No doubt Mexico’s reputation has been tarnished by reports about drug-related violence, and increasing economic risks may prompt multinationals to think twice about moving in, but the country retains a relatively business-friendly environment compared to other emerging markets.
In December 2008, Coface dropped its country-risk assessment on Mexico by one notch, to A4 from A3. The assessment, which evaluates the macroeconomic and political outlook for a country, is still above average for emerging market countries.
“Mexico is one of the few emerging-market countries which was a bit overrated before the financial crisis,” says Yves Zlotowski, chief economist at Coface, a credit-insurance subsidiary of Natixis that provides a variety of services enabling companies to manage their global business risks.
The downgrade reflected the country’s increasing political and economic risks, as violence continued unabated, the downturn in the U.S. depressed remittance payments sent by Mexican immigrants, and companies in Mexico lost market share to lower-cost Chinese rivals. In March 2009, Coface put Mexico’s rating on negative watch, which it removed in 2010.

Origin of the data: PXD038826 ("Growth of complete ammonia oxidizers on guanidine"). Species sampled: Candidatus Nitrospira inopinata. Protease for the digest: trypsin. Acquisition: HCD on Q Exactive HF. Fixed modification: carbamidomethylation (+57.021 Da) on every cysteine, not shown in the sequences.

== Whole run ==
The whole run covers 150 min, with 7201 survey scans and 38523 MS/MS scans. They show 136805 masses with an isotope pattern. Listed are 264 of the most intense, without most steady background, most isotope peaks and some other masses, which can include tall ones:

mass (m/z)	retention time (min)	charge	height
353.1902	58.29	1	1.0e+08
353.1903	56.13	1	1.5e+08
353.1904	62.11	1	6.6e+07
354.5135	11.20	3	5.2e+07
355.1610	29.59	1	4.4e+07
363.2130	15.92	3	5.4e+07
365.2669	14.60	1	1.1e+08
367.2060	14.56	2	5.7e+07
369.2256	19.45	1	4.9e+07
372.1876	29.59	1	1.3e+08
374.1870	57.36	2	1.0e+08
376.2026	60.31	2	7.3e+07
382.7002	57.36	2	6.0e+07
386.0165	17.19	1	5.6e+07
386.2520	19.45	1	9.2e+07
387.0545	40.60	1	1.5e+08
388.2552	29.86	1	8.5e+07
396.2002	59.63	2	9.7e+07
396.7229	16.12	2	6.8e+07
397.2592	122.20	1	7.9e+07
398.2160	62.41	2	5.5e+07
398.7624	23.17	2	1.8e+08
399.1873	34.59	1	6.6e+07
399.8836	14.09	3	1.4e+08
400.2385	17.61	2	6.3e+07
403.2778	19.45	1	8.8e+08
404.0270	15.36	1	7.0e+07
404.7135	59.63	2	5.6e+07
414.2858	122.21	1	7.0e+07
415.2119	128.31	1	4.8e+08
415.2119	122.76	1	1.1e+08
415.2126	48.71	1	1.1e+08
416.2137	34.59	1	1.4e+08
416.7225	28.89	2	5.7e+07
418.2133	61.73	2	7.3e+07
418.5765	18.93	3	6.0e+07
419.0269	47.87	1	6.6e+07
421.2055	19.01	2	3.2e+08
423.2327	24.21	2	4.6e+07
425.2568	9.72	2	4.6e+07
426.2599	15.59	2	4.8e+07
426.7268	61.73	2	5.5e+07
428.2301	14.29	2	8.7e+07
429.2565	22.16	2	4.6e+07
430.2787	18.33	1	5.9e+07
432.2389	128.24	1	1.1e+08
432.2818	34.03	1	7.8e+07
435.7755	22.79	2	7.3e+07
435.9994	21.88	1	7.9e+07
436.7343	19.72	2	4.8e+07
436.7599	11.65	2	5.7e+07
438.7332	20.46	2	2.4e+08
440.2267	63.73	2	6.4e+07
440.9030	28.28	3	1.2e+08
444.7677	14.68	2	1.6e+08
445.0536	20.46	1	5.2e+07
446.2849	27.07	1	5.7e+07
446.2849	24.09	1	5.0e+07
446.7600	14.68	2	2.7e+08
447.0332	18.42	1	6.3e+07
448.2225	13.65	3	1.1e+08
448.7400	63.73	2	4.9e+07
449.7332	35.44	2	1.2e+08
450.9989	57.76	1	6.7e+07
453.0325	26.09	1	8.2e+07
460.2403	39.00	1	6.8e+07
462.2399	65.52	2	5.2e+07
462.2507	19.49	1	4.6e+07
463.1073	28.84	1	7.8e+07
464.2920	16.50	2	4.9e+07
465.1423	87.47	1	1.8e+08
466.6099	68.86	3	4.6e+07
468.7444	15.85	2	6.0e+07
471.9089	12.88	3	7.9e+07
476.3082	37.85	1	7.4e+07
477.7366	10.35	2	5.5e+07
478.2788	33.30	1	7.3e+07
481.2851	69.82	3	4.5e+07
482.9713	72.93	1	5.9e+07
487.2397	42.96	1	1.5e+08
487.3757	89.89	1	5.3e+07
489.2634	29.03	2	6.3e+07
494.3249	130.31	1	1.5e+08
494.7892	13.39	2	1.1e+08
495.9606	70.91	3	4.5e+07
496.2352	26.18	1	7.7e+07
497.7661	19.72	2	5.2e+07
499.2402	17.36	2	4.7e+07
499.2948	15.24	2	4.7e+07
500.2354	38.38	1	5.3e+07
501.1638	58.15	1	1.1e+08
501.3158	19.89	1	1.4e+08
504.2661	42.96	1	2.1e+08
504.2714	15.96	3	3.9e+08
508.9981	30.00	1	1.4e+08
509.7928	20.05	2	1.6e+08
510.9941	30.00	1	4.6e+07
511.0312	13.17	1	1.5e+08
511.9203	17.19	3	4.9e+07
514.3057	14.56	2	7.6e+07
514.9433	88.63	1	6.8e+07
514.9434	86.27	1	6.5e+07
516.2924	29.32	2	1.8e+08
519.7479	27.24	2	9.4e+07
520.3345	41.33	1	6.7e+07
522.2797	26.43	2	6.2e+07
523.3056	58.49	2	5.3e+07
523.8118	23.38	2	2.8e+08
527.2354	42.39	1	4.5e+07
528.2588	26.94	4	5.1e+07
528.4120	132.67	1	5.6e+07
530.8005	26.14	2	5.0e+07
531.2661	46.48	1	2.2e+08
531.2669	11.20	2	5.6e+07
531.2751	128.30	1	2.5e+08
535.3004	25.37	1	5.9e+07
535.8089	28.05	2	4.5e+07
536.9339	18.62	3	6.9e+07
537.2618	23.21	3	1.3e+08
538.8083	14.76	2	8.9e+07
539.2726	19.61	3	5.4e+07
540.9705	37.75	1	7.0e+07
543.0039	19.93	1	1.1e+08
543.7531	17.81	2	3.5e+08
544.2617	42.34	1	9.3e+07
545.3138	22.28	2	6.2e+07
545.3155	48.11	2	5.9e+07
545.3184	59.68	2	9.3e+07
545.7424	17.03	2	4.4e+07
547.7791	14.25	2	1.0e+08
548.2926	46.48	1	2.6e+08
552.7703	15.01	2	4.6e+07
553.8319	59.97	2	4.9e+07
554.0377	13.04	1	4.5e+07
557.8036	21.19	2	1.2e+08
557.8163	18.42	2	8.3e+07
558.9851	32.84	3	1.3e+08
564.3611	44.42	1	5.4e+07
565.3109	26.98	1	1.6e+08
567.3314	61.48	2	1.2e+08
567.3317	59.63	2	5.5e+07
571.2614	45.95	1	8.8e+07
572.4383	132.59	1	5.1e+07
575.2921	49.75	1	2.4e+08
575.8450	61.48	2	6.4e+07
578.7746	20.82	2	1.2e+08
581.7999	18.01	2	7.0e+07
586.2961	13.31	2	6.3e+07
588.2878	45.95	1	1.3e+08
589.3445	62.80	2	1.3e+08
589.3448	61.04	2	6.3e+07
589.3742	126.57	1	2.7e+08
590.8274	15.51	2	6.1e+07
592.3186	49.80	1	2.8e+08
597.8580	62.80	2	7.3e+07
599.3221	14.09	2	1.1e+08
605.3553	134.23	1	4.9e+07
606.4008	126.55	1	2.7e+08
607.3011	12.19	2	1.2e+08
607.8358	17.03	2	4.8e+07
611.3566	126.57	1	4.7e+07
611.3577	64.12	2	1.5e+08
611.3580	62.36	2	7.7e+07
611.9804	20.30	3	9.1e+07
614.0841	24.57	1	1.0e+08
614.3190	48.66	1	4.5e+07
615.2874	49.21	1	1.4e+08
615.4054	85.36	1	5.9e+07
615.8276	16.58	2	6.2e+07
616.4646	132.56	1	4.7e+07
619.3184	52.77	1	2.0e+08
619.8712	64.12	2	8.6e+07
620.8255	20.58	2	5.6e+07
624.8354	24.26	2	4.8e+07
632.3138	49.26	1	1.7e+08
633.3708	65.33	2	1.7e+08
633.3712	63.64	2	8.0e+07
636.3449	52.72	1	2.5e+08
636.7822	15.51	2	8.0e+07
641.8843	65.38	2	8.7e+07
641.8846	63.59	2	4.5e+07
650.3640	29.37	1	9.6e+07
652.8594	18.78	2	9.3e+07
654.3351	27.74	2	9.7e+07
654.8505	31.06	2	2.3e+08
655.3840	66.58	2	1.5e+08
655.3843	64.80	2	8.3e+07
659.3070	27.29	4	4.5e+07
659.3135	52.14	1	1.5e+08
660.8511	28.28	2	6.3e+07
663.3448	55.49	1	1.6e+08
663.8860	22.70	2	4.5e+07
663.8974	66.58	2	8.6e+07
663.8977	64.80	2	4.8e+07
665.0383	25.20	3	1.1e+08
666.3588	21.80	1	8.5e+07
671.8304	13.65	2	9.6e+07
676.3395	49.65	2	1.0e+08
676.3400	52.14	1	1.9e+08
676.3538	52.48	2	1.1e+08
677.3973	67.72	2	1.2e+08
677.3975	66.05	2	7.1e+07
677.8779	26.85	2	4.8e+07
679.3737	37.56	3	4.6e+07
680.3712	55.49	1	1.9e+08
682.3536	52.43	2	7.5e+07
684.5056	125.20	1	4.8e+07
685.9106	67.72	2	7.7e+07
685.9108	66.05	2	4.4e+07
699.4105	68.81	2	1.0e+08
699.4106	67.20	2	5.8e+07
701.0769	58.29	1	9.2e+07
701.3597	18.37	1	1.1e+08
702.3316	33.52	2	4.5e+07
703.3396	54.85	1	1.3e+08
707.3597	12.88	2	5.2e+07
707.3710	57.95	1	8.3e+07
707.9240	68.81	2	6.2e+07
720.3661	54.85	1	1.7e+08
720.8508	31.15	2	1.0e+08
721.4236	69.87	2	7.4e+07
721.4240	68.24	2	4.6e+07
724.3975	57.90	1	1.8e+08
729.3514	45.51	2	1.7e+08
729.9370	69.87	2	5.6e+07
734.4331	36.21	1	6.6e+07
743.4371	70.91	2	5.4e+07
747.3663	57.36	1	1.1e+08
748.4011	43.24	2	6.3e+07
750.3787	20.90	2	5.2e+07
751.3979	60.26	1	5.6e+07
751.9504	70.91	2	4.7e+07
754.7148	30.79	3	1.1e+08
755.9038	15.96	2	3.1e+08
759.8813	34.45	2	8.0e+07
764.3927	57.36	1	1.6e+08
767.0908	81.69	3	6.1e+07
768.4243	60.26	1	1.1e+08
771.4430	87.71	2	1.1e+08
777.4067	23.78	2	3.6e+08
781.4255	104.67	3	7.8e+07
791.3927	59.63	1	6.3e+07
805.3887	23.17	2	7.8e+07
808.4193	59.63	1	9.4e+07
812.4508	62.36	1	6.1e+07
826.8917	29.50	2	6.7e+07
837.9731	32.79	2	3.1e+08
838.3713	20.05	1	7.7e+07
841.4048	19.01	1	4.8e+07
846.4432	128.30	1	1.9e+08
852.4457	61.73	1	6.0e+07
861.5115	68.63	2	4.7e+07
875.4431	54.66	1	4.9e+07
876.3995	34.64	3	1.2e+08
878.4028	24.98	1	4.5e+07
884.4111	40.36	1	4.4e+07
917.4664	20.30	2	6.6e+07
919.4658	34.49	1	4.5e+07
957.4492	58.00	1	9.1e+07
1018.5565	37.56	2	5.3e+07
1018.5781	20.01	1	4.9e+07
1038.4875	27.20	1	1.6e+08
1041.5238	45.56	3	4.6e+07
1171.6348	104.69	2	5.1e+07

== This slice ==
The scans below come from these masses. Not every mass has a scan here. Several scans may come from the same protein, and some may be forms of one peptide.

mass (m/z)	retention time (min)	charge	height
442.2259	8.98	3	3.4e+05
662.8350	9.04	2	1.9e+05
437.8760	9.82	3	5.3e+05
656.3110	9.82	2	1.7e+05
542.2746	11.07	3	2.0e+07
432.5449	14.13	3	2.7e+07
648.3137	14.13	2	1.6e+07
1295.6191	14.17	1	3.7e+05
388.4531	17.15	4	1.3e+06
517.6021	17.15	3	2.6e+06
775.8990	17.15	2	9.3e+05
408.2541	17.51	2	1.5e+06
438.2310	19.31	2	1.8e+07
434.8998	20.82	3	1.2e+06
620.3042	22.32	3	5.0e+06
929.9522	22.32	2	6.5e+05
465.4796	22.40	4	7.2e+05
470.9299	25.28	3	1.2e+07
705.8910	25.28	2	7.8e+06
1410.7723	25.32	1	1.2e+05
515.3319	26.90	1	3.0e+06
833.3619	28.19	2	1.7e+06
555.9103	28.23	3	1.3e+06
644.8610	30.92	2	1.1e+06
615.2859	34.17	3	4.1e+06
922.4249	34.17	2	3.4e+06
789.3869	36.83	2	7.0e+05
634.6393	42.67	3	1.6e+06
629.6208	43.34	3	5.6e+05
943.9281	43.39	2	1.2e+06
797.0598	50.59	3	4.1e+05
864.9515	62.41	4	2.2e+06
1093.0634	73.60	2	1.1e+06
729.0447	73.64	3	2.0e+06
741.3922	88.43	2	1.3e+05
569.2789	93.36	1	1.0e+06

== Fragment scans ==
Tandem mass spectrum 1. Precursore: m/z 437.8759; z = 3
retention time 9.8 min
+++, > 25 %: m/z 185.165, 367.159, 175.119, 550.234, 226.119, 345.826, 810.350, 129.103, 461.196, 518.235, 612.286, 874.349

The impact of the escalating violence appears to have had a more psychological than practical effect on multinationals operating businesses in Mexico. In a July report, Standard & Poor’s said equipment manufacturers continue to expand their operations in Mexico, drawn by low wages and the fact there are no tariffs on vehicle parts imported to the U.S. The ratings agency acknowledges that the increasing violence is a risk for companies, but so far not one that outweighs the benefits.
“We haven’t seen any evidence of disruptions in this or any other important industries within the country,” the S&P report says.
Mexico’s current country-risk assessment from Coface puts it at the same level as up-and-coming Colombia, which was upgraded to A4 from B in 2007. Zlotowski notes that the country assessment is separate from Mexico’s business-environment assessment, which remains a relatively strong A4—the same as Brazil’s and Colombia’s.
“In terms of financial transparency, it’s a rather good country. But the macroeconomic and political environment is a bit more fragile than we had thought,” Zlotowski says.
Mexico also tends to be more open to foreign investment than many emerging markets. Its derivatives exchange, for example, allows for remote memberships, so non-Mexican broker-dealers can become members without incorporating in the country, potentially facilitating corporate clients’ hedging opportunities.
In addition, Daniel Perkins, a member of Accenture’s treasury management practice, points out that unlike most developing countries Mexico has permitted foreign banks to join its clearing system. “So multinational firms can use those banks to collect local payments,” Perkins says.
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